Down below you will find all of the items I talked about in this article.

The Basic Gear You Need to Record Sound Effects (Part 1) by Chris Skyes


In this article, we are going to talk about the basic equipment you need in order to start recording your own sound effects. The gear which I will recommend will be a balance between cost and quality, thus helping you get a good start in the world of sound effects.

This will be a two part series. In the first article, we will discuss microphones, recorders, and vital accessories. In the second article, we will go more in-depth on accessories, and discuss SD cards, external hard drives, useful things to have in your recording bag, and more!

In the interest of transparency, all of the gear links which will be present in this article are Amazon affiliate links, which means that if you purchase anything, it won’t cost you anything extra, but I’ll get a small commission.

Right, let’s begin! We’ll go through a few common set-ups that you might use when recording sound effects.

Quick tip: For links to all products mentioned in this article, have a look at the bottom of the page
— Chris SKYES

Hand-held recorder

Everyone starts off with one of these, mainly because they are uncomplicated, and quite affordable. You turn them on, press record, and point them at the sound source.

Sony PCM-D100

If you want a hand-held device which produces really clean recordings, it’s worth having a look at the Sony PCM-D100. The downside of it though is that it doesn’t have XLR inputs, which means that if you decide to invest in some shotgun microphones down the line, you won’t be able to plug them into it.

Here is a demo from British Suburbia, a library I recorded, and am still recording, using this device.

Zoom H6

If the sounds you’ll be recording are on the louder side, and you need a recorded which is not only built like a tank, but is also really upgradeable, have a look at the Zoom H6. It’s durable, has great battery life, loads of XLR inputs, and even a detachable microphone at the top.

If you’d like to learn more about the Zoom H6, I’ve written a more in-depth review of it here, or you can watch the YouTube video down below.

Here is a demo for Dormant Village, a library I recorded using this device.

Zoom H4n

This is the device many people start out with, including myself. It’s great for personal and student projects, though it’s not often used in a professional setting. The main reason is that the Zoom H4n isn’t well suited to record quiet sounds, is because of its level of self noise.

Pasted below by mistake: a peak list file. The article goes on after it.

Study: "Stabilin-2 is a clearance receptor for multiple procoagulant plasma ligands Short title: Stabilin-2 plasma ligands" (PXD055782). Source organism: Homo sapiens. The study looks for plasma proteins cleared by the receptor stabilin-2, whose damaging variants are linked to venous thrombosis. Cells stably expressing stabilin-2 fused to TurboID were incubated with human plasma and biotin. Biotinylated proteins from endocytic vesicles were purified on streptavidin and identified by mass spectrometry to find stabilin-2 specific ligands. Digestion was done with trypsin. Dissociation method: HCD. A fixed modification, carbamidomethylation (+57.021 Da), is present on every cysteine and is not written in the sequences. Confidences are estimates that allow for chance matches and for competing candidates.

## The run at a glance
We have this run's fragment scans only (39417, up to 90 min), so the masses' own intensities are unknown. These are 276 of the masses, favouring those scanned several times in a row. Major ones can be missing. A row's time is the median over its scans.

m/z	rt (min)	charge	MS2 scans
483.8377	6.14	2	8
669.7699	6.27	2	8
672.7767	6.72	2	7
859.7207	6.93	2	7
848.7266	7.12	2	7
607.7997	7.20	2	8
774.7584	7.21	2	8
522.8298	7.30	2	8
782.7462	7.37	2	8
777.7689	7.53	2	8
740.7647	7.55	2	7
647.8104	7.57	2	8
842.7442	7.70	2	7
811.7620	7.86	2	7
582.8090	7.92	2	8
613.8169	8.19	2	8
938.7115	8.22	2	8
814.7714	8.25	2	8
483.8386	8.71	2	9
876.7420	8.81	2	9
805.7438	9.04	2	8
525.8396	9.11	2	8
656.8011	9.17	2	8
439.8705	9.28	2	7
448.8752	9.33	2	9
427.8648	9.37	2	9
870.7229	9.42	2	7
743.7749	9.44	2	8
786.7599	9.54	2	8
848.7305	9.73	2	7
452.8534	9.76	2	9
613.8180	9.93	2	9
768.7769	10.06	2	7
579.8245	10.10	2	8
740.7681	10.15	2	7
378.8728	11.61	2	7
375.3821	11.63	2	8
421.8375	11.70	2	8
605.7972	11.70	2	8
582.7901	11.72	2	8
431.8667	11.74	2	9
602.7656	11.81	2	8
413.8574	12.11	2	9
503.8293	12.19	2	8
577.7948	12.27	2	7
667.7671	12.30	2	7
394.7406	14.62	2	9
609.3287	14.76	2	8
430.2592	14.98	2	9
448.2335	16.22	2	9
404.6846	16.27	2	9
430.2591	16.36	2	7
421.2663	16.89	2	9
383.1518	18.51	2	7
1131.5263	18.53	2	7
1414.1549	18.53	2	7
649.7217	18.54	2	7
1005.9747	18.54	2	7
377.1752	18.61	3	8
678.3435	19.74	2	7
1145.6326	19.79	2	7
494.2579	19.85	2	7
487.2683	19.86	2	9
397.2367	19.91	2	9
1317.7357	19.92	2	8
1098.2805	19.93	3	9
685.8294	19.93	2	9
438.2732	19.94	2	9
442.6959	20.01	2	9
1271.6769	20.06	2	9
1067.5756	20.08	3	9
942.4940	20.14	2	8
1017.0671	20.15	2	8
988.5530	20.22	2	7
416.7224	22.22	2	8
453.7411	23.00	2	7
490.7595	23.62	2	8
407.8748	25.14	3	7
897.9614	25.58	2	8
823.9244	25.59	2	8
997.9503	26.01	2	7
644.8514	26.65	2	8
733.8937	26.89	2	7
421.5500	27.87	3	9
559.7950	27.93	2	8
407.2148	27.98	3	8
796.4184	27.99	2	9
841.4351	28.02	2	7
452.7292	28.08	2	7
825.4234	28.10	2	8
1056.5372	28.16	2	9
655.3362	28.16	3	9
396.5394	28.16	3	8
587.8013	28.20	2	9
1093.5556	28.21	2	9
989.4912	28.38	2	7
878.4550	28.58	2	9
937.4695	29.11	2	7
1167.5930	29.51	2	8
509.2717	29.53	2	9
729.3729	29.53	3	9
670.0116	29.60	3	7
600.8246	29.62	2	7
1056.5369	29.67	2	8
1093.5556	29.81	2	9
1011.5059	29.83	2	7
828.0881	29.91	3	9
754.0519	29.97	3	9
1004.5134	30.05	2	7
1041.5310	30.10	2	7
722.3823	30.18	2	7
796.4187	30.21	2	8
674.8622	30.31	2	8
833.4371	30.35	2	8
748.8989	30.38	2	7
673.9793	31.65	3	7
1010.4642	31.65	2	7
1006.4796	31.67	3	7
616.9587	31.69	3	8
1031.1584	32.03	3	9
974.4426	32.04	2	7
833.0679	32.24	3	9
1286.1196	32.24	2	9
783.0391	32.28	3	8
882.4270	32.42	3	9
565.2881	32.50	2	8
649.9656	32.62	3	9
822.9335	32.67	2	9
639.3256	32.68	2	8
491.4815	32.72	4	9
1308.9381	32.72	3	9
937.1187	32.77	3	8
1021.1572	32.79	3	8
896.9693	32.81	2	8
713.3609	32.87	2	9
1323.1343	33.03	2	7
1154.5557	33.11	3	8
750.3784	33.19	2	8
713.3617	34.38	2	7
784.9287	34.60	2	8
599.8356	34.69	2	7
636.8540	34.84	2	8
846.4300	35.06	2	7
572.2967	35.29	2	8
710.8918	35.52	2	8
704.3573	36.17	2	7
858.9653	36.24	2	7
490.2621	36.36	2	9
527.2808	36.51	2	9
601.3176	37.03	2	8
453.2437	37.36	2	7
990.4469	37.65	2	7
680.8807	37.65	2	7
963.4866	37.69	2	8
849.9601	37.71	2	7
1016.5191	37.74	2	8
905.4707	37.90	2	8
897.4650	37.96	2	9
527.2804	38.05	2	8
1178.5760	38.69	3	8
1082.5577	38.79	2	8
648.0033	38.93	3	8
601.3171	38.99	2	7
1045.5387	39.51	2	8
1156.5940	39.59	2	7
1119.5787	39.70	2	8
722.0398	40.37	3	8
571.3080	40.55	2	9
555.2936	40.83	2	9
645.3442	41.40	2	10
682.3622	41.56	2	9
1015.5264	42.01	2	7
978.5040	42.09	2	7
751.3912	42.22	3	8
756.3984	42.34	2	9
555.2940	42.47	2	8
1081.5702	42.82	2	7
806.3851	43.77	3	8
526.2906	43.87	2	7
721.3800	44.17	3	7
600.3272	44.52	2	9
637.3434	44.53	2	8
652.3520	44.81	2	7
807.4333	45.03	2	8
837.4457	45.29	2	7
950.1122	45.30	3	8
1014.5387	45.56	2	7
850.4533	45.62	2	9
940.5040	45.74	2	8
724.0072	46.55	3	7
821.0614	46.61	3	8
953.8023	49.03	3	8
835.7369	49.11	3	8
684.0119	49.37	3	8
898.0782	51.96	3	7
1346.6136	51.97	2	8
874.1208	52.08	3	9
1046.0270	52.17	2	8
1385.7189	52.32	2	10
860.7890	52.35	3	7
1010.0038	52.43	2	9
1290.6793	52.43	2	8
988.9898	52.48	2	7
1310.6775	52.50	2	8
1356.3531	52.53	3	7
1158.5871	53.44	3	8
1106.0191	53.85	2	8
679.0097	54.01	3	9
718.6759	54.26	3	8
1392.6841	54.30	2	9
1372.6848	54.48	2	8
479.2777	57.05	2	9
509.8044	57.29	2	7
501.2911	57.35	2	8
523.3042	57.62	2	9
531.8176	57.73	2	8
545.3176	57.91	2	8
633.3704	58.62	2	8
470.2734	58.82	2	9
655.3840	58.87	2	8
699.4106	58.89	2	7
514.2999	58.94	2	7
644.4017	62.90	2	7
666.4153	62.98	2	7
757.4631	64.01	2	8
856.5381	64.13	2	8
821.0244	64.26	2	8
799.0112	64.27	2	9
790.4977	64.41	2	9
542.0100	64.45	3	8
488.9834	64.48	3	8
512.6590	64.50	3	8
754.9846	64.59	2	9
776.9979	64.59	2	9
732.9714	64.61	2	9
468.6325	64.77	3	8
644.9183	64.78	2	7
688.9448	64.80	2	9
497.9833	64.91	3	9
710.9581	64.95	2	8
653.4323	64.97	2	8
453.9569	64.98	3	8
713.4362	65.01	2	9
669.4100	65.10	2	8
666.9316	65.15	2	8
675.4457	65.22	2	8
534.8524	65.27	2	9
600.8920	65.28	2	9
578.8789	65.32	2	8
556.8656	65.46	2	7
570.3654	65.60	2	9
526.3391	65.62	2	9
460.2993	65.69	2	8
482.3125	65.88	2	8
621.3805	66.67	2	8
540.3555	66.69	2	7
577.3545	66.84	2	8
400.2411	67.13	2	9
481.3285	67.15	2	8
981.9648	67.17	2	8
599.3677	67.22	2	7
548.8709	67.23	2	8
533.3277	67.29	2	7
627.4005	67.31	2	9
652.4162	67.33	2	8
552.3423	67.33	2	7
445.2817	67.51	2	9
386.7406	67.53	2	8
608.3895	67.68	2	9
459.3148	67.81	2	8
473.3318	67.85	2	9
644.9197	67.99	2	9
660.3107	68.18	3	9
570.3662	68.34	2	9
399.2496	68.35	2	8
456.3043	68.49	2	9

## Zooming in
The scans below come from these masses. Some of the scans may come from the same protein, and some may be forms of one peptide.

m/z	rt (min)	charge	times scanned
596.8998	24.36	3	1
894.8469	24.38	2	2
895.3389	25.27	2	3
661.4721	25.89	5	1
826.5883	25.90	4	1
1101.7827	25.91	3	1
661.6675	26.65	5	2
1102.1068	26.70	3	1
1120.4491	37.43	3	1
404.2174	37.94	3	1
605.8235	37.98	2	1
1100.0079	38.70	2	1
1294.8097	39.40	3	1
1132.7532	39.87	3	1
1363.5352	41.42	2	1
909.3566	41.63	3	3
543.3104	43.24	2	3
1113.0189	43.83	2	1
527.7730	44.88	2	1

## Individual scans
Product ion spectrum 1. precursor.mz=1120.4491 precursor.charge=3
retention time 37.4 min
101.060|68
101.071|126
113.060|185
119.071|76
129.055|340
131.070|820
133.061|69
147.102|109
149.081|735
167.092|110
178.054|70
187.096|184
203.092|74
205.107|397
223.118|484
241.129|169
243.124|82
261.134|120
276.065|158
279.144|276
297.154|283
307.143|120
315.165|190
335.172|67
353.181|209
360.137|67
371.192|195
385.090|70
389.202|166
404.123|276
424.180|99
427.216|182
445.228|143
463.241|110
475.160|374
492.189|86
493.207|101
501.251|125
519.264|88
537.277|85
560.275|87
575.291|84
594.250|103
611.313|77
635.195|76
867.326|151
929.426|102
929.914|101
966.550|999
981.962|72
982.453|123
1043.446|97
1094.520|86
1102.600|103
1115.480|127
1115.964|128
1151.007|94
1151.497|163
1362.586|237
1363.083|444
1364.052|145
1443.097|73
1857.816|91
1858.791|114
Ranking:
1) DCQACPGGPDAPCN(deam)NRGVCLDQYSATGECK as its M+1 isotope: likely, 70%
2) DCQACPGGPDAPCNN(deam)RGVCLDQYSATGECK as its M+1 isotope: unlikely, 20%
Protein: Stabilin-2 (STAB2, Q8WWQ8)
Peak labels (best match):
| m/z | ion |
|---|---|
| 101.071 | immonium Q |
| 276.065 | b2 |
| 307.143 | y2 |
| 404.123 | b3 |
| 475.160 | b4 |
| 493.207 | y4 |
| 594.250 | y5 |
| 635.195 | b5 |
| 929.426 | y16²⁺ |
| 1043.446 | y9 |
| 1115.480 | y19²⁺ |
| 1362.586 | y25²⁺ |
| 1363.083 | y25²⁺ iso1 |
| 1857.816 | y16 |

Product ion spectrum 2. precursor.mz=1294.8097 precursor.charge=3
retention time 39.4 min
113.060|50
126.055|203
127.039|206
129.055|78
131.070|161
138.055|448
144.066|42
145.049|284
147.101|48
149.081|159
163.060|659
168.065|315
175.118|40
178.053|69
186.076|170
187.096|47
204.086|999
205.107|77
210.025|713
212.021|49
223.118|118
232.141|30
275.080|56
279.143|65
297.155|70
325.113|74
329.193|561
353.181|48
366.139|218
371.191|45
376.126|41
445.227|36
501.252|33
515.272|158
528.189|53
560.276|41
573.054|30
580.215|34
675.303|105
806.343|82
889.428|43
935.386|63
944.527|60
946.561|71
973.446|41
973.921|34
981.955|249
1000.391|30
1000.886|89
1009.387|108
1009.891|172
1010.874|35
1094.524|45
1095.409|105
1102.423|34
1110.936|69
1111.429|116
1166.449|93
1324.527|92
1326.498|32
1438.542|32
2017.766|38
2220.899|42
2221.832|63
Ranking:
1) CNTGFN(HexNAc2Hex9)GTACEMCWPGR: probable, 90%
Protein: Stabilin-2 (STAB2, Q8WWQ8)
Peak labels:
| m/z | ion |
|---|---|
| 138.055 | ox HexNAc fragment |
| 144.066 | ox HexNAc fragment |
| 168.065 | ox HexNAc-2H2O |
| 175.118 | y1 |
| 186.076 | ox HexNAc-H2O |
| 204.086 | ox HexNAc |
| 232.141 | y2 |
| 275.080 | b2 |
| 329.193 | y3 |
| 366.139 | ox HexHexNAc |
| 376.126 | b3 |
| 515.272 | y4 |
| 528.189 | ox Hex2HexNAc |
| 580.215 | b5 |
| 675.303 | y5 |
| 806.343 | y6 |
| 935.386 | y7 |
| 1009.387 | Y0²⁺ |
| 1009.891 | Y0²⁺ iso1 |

In other words, if you record something really quiet, and then boost the levels later, the background hiss will be noticeable.

All recording devices have some degree of hiss when you boost the signal really loud, but some have more than others.

That being said, if you want a device which is great to learn on, and is affordable, the Zoom H4n might just be right for you.

You can always sell it later down the line when you want to upgrade. If taken care of, it shouldn’t lose too much of its value.

Wind Protection

When it comes to hand-held recorders, they do tend to come with some form of wind protection, often in the form of a foam cover for the microphones. Whilst this does help to some degree indoors, if you want to do any sort of work outdoors, you will need to purchase wind protection.

Whilst the Sony PCM-D100 does provide you with a really good windshield out of the box, there are alternatives out there, and each affect your audio in different ways. Here is a YouTube video by Paul Virostek, demonstrating the difference between the Sony PCM-D100 windjammer, and the equivalent which Rycote makes.

It is important to specify that you shouldn’t try to save money on your windshields, as a cheaply made one will adversely affect the sound of your recordings. In other words, a cheap windshield will muffle the recording, which might make it unusable.

Companies like Rycote make excellent products, including the Sony PCM-D100 windjammer, Zoom H6 windjammer, and the Zoom H4n windjammer.


When handling the devices, you introduce noise into the recordings. Even if you try to stay completely still, some amount of noise will be introduced, making it a nightmare to edit out later on, or even rendering the recording useless.

To that effect, Rycote has a series of products aimed at this, and they include the windjammers mentioned above bundled with them. They make a shockmount for the Sony PCM-D100, one for the Zoom H6, and also one for the Zoom H4n.

Microphone and Recorder

Once you have decided which recorder you would like, it’s time to consider some microphones. Honestly, if you want quality for a relatively low price, Rode is probably the way to go.

Rode NTG-2

Rode makes the NTG series of shotgun microphones. I personally have and use the Rode NTG-2 all the time, and I love it. I’ve traveled with it, used it for years, and it still works. It’s hard as nails, sounds great, and it also looks really cool.

What more could you want?

Additionally, here is a demo for Shimmering Shards, a library recorded using the Rode NTG-2, and the Tascam DR-60DmkII.

Wind Protection and Shock Mounts

When handing such a microphone, you will inevitably need some kind of shock mount, in order to stop vibrations and handling noise from polluting your recordings. You will also need some sort of wind protection, as you will inevitably end up recording outside.

In addition to many types of microphones, Rode also produces a blimp, which is basically a handle, mounting system, and windshield in one. It’s called the Rode Blimp.

The blimp itself is relatively standard, which means you can fit a lot of different microphones from many companies inside of it. It is worth researching each microphone before you purchase it though, as some shotgun microphones are extra long, and require a different type of blimp.

Alternatively, if you are looking for a less expensive alternative, the PROAIM Blimp works really well. I’ve personally used it on many trips, and it has served me well.


In order to monitor what it is that you are recording, you’re going to need a good pair of headphones. Now, everyone has a specific pair which they love and use all the time, but I personally use the Beyerdynamics DT 150.

They’re good quality headphones, very affordable, and they’re built like tanks. I’ve had the same pair for years, and it’s never given me any trouble. I’ve abused them, stuffed them in bags, and all the rest, but whenever I plug them in, they still work.

This is the end of part one. Feel free to subscribe to my newsletter down below, in order to be notified when part two comes out!

Product Links

Down below you will find all of the items I talked about in this article.